(“African Spur Thighed Tortoise”)
and edited by Susan Horton, DVM
Sulcatas are found along the southern edge of the
and created large burrows and tunnels during the dry season to
escape the heat and dry conditions.
This species of tortoise was first imported into the
in 1980 and has become a prolific captive breeding species!
Sadly, there is a decreasing population in the wild due to
habitat destruction and human influence but in captivity there is
an over population. The
Sulcata is listed as a CITES Appendix 2 species which means that
captive bred tortoises can be sold and traded but wild caught
tortoises are strictly protected.
The record weight for a large male Sulcata was over 230
pounds and had a carapace over 2.5 feet long.
As with all animals, Sulcata tortoises grow at individual
rates but all hatchlings and young tortoises grow fast.
The Sulcata is the fastest growing tortoise, especially in
the first five years of life.
In optimal climates this species can easily reach 100
pounds within 15 years. However,
in the Midwestern United States and along the northern East coast
, most stay around 30-50 lbs with few individuals becoming larger
than that. Despite the
different climates these animals are kept in one thing proves the
same across the board, Sulcatas are a hardy species.
Most Sulcatas in captivity have a longevity of 30-50 years
and up to 120 years in the wild.
The carapace of Sulcatas is wider than it is tall.
In the wild, most individuals have a light tan carapace but
dark brown is a common color especially in colder climates.
Sulcatas are called “spur thighed” due to the large
conical projections on the back of the rear legs that act as
another defense against predation.
Below the head there is a gular spike which is an extension
of the plastron and used to flip rivals during courtship.
The Sulcata tortoise has three defense mechanisms.
The first is to retract the limbs under the shell.
The second is to hiss loudly.
If the tortoise is picked up it will urinate copiously
which is the third defense mechanism.
The male Sulcata tortoise has a longer, thicker tail and
the anal scute of the plastron (right by the tail) is wider even
at a young age. The
female has a shorter tail than the male.
Males have a concave plastron for aiding with copulation
and also have larger gular scutes under the head
for flipping rivals.
Sulcata tortoises are diurnal often retreating to shelter
once dark. Logs and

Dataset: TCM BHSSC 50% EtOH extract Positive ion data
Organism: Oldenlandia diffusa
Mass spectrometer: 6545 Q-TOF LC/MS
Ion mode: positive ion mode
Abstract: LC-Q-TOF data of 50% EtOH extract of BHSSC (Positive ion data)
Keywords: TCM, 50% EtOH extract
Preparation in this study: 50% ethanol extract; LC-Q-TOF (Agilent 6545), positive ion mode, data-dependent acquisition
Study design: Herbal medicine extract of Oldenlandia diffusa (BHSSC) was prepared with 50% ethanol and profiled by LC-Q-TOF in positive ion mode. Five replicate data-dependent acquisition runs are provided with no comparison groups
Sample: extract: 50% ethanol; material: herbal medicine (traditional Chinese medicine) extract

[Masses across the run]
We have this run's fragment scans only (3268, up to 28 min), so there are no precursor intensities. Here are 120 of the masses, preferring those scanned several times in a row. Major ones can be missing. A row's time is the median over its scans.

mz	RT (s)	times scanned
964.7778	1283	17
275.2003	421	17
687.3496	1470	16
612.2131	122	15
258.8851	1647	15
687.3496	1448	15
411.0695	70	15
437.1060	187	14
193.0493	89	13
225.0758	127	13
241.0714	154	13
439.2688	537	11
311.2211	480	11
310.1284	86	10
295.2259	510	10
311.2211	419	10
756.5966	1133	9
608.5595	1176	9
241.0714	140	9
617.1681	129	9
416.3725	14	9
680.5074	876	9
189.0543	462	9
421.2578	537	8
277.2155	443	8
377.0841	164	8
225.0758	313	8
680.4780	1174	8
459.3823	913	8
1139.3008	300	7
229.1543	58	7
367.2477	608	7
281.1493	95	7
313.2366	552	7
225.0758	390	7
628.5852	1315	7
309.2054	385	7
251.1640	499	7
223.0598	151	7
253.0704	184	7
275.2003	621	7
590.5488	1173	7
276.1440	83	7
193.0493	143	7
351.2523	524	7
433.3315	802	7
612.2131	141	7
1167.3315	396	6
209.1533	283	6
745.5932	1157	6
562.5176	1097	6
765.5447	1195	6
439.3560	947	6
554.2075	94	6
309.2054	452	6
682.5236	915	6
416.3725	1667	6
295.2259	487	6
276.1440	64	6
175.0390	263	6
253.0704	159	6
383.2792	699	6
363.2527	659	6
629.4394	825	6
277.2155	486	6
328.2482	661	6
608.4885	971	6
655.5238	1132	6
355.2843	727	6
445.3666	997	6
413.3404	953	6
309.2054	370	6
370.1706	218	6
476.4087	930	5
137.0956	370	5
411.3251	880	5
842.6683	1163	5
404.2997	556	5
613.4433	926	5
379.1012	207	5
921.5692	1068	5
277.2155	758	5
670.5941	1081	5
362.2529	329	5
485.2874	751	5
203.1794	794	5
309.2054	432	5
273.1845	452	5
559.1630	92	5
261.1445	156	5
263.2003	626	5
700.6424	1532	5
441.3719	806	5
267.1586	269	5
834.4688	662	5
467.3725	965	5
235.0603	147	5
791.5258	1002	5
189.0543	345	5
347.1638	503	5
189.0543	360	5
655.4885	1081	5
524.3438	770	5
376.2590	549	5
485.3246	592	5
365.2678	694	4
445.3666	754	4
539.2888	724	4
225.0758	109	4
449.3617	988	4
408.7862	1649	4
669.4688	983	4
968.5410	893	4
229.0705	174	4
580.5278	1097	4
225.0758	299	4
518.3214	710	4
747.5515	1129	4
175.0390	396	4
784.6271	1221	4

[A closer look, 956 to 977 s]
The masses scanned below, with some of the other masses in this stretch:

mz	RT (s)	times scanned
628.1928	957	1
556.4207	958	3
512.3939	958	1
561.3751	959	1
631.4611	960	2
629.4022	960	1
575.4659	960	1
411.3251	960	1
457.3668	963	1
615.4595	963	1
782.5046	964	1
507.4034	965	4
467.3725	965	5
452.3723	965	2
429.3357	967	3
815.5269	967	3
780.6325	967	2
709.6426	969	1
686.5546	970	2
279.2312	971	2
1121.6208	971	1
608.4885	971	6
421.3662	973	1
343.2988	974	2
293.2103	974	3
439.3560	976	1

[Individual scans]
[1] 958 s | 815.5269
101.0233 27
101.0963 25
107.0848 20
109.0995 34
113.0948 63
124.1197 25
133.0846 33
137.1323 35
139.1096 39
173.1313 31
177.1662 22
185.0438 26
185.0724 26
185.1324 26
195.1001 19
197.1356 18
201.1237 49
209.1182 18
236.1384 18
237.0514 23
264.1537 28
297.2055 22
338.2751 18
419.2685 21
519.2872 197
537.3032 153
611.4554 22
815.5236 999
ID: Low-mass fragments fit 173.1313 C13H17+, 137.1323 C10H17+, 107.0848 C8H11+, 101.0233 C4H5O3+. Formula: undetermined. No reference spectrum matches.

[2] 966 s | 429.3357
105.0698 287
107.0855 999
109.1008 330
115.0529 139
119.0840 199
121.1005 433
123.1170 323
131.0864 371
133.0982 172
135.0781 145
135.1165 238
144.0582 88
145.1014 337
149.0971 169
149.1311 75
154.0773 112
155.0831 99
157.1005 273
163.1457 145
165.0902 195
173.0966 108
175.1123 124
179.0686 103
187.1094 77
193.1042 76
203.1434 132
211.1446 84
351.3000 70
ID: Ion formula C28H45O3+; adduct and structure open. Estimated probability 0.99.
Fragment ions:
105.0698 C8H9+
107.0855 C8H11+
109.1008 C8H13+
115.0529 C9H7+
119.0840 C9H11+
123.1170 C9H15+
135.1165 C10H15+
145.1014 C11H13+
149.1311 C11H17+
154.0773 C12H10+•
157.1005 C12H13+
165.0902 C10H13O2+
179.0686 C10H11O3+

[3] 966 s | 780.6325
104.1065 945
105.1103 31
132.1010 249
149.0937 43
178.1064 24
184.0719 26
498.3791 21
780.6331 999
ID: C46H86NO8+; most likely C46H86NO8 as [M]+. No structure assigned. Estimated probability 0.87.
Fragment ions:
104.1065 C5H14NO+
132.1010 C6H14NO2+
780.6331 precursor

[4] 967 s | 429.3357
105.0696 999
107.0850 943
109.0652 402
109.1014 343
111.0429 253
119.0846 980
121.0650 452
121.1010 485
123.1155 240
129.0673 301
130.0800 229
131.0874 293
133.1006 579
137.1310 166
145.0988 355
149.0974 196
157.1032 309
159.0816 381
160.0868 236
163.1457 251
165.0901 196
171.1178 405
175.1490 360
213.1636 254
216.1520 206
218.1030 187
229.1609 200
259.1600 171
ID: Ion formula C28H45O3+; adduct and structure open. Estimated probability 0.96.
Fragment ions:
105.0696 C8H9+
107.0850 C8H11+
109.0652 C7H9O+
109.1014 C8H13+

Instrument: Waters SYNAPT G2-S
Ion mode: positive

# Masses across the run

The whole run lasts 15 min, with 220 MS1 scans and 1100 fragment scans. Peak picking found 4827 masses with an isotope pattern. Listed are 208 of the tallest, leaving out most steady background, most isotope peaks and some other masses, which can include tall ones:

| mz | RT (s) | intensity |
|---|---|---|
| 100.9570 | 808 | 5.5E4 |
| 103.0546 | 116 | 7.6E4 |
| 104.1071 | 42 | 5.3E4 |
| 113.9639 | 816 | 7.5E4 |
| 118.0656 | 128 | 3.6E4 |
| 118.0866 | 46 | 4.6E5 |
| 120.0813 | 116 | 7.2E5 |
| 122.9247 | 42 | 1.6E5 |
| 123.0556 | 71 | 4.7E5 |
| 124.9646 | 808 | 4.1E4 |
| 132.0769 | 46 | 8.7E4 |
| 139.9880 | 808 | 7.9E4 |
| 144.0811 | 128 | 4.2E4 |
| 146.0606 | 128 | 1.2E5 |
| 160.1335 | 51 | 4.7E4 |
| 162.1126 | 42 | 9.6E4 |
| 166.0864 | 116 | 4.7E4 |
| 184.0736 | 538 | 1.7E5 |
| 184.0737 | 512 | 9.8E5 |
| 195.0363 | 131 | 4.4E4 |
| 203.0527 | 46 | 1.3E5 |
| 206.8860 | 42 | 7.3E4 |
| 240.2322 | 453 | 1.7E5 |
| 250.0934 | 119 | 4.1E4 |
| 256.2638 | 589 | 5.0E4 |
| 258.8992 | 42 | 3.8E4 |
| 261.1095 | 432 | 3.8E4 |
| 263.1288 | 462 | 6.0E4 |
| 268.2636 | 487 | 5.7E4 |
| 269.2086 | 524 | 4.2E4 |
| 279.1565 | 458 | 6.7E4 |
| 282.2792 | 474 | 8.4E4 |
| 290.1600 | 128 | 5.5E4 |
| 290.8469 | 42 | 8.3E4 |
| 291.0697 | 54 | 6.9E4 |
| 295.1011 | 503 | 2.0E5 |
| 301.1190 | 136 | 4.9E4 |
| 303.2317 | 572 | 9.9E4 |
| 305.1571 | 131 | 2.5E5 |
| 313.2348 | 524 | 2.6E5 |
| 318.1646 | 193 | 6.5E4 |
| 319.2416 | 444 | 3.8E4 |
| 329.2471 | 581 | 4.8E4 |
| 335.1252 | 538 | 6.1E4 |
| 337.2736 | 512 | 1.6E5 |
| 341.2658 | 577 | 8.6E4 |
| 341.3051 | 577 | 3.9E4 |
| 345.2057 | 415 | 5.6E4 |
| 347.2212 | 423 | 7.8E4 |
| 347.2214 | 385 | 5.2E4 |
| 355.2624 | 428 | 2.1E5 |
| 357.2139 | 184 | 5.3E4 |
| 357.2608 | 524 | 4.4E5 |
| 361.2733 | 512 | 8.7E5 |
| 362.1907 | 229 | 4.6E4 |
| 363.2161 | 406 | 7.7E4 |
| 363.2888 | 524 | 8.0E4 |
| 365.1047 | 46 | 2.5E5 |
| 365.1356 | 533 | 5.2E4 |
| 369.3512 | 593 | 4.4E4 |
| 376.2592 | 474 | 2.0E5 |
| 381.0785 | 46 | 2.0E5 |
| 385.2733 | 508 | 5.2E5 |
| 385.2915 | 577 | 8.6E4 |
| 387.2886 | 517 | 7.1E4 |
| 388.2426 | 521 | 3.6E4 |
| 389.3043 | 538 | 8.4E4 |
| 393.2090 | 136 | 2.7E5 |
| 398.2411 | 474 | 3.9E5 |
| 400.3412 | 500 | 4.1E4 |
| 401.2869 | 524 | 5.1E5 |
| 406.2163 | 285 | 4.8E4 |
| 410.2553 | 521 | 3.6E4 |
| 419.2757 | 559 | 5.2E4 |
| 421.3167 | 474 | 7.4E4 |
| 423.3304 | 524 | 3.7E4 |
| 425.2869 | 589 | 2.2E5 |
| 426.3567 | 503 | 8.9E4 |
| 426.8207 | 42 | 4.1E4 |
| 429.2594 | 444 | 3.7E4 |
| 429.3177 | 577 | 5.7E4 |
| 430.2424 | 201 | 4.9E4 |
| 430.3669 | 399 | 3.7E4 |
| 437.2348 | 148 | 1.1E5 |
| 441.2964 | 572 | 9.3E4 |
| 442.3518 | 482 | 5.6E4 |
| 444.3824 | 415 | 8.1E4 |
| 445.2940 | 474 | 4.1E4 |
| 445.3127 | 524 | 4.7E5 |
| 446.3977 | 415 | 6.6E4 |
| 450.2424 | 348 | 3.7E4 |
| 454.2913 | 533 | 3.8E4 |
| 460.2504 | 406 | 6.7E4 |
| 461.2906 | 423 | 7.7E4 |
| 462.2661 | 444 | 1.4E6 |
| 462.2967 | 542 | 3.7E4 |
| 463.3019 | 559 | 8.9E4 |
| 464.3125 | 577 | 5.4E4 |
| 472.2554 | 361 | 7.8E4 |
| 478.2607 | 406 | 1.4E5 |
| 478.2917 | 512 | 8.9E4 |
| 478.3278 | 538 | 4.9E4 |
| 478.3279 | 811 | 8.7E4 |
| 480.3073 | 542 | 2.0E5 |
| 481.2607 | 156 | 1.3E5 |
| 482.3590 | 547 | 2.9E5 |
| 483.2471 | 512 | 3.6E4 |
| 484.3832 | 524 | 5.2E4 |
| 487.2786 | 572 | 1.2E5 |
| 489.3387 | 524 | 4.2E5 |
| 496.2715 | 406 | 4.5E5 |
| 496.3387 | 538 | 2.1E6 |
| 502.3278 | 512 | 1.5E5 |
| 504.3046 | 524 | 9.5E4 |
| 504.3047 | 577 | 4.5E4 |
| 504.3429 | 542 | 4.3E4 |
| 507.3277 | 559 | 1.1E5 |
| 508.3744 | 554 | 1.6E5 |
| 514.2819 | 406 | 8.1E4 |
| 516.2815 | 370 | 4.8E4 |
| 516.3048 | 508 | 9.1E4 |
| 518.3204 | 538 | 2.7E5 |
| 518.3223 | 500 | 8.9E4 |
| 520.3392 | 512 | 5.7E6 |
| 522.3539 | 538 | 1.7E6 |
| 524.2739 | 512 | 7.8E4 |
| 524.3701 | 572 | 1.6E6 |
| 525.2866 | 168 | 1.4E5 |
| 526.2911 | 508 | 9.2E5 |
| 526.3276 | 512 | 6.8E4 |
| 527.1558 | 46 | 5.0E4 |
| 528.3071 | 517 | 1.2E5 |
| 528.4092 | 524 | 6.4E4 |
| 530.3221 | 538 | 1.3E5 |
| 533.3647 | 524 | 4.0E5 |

bushes make excellent shelters as do turned over cement mixing
trays with a door cut out, wooden hide boxes, etc.
All enclosures should be tortoise proof.
Solid wood trim or ram resistant bricks are essential for
indoor and outdoor enclosures larger than aquarium tanks.
As the tortoise grows, a custom built wooden enclosure will
Hatchlings can be kept in a 10 gallon tank
and increased in size from there.
Remember, as your tortoise grows he will need a custom
enclosure! This is not
a species that can be kept in aquariums all their lives.
Many people think they will not outgrow their cage like
goldfish. In both
instances, of the tortoise and the goldfish, this is false and
they will continue to grow despite cramped conditions.
As hatchlings grow they will need a two foot by two foot
cage up to a four foot by eight foot cage.
A turtle table is an excellent set-up for hatchlings and
juveniles and many plans for these enclosures can be found on the
Indoor enclosures should be spacious and heated.
Adults will require brick, concrete, and armored glass.
Some people use heated basements or attics where the whole
or at least most of the space can be dedicated to the tortoise
enclosure space should be at least four times the carapace length.
If two animals are being kept together, double the size of
the enclosure and add an additional 10% for each animal after
three tortoises. A
trio of similar sized Sulcatas can be housed together in an
enclosure that measures 16 feet by 16 feet.
Outdoor enclosures should be large, sunny, and protected
from the wind and predators. An
adjoining spacious and heatable building is required if the
tortoise is to remain outdoors year round.
Remember, the driest season in the mid-western
is like the rainy season in its natural African habitat.
Some people use a green house to house their tortoise.
Leopard tortoises can learn to use a rubber flap dog door.
The enclosure should be free of large trees or high shrubs
that will create large areas of shade.
Check with your local authorities before constructing any
outdoor pen as permits may be required.
If the temperature is constantly below 60°F degrees bring
the tortoise inside. The
fence to any out door area should be at least 12-24 inches into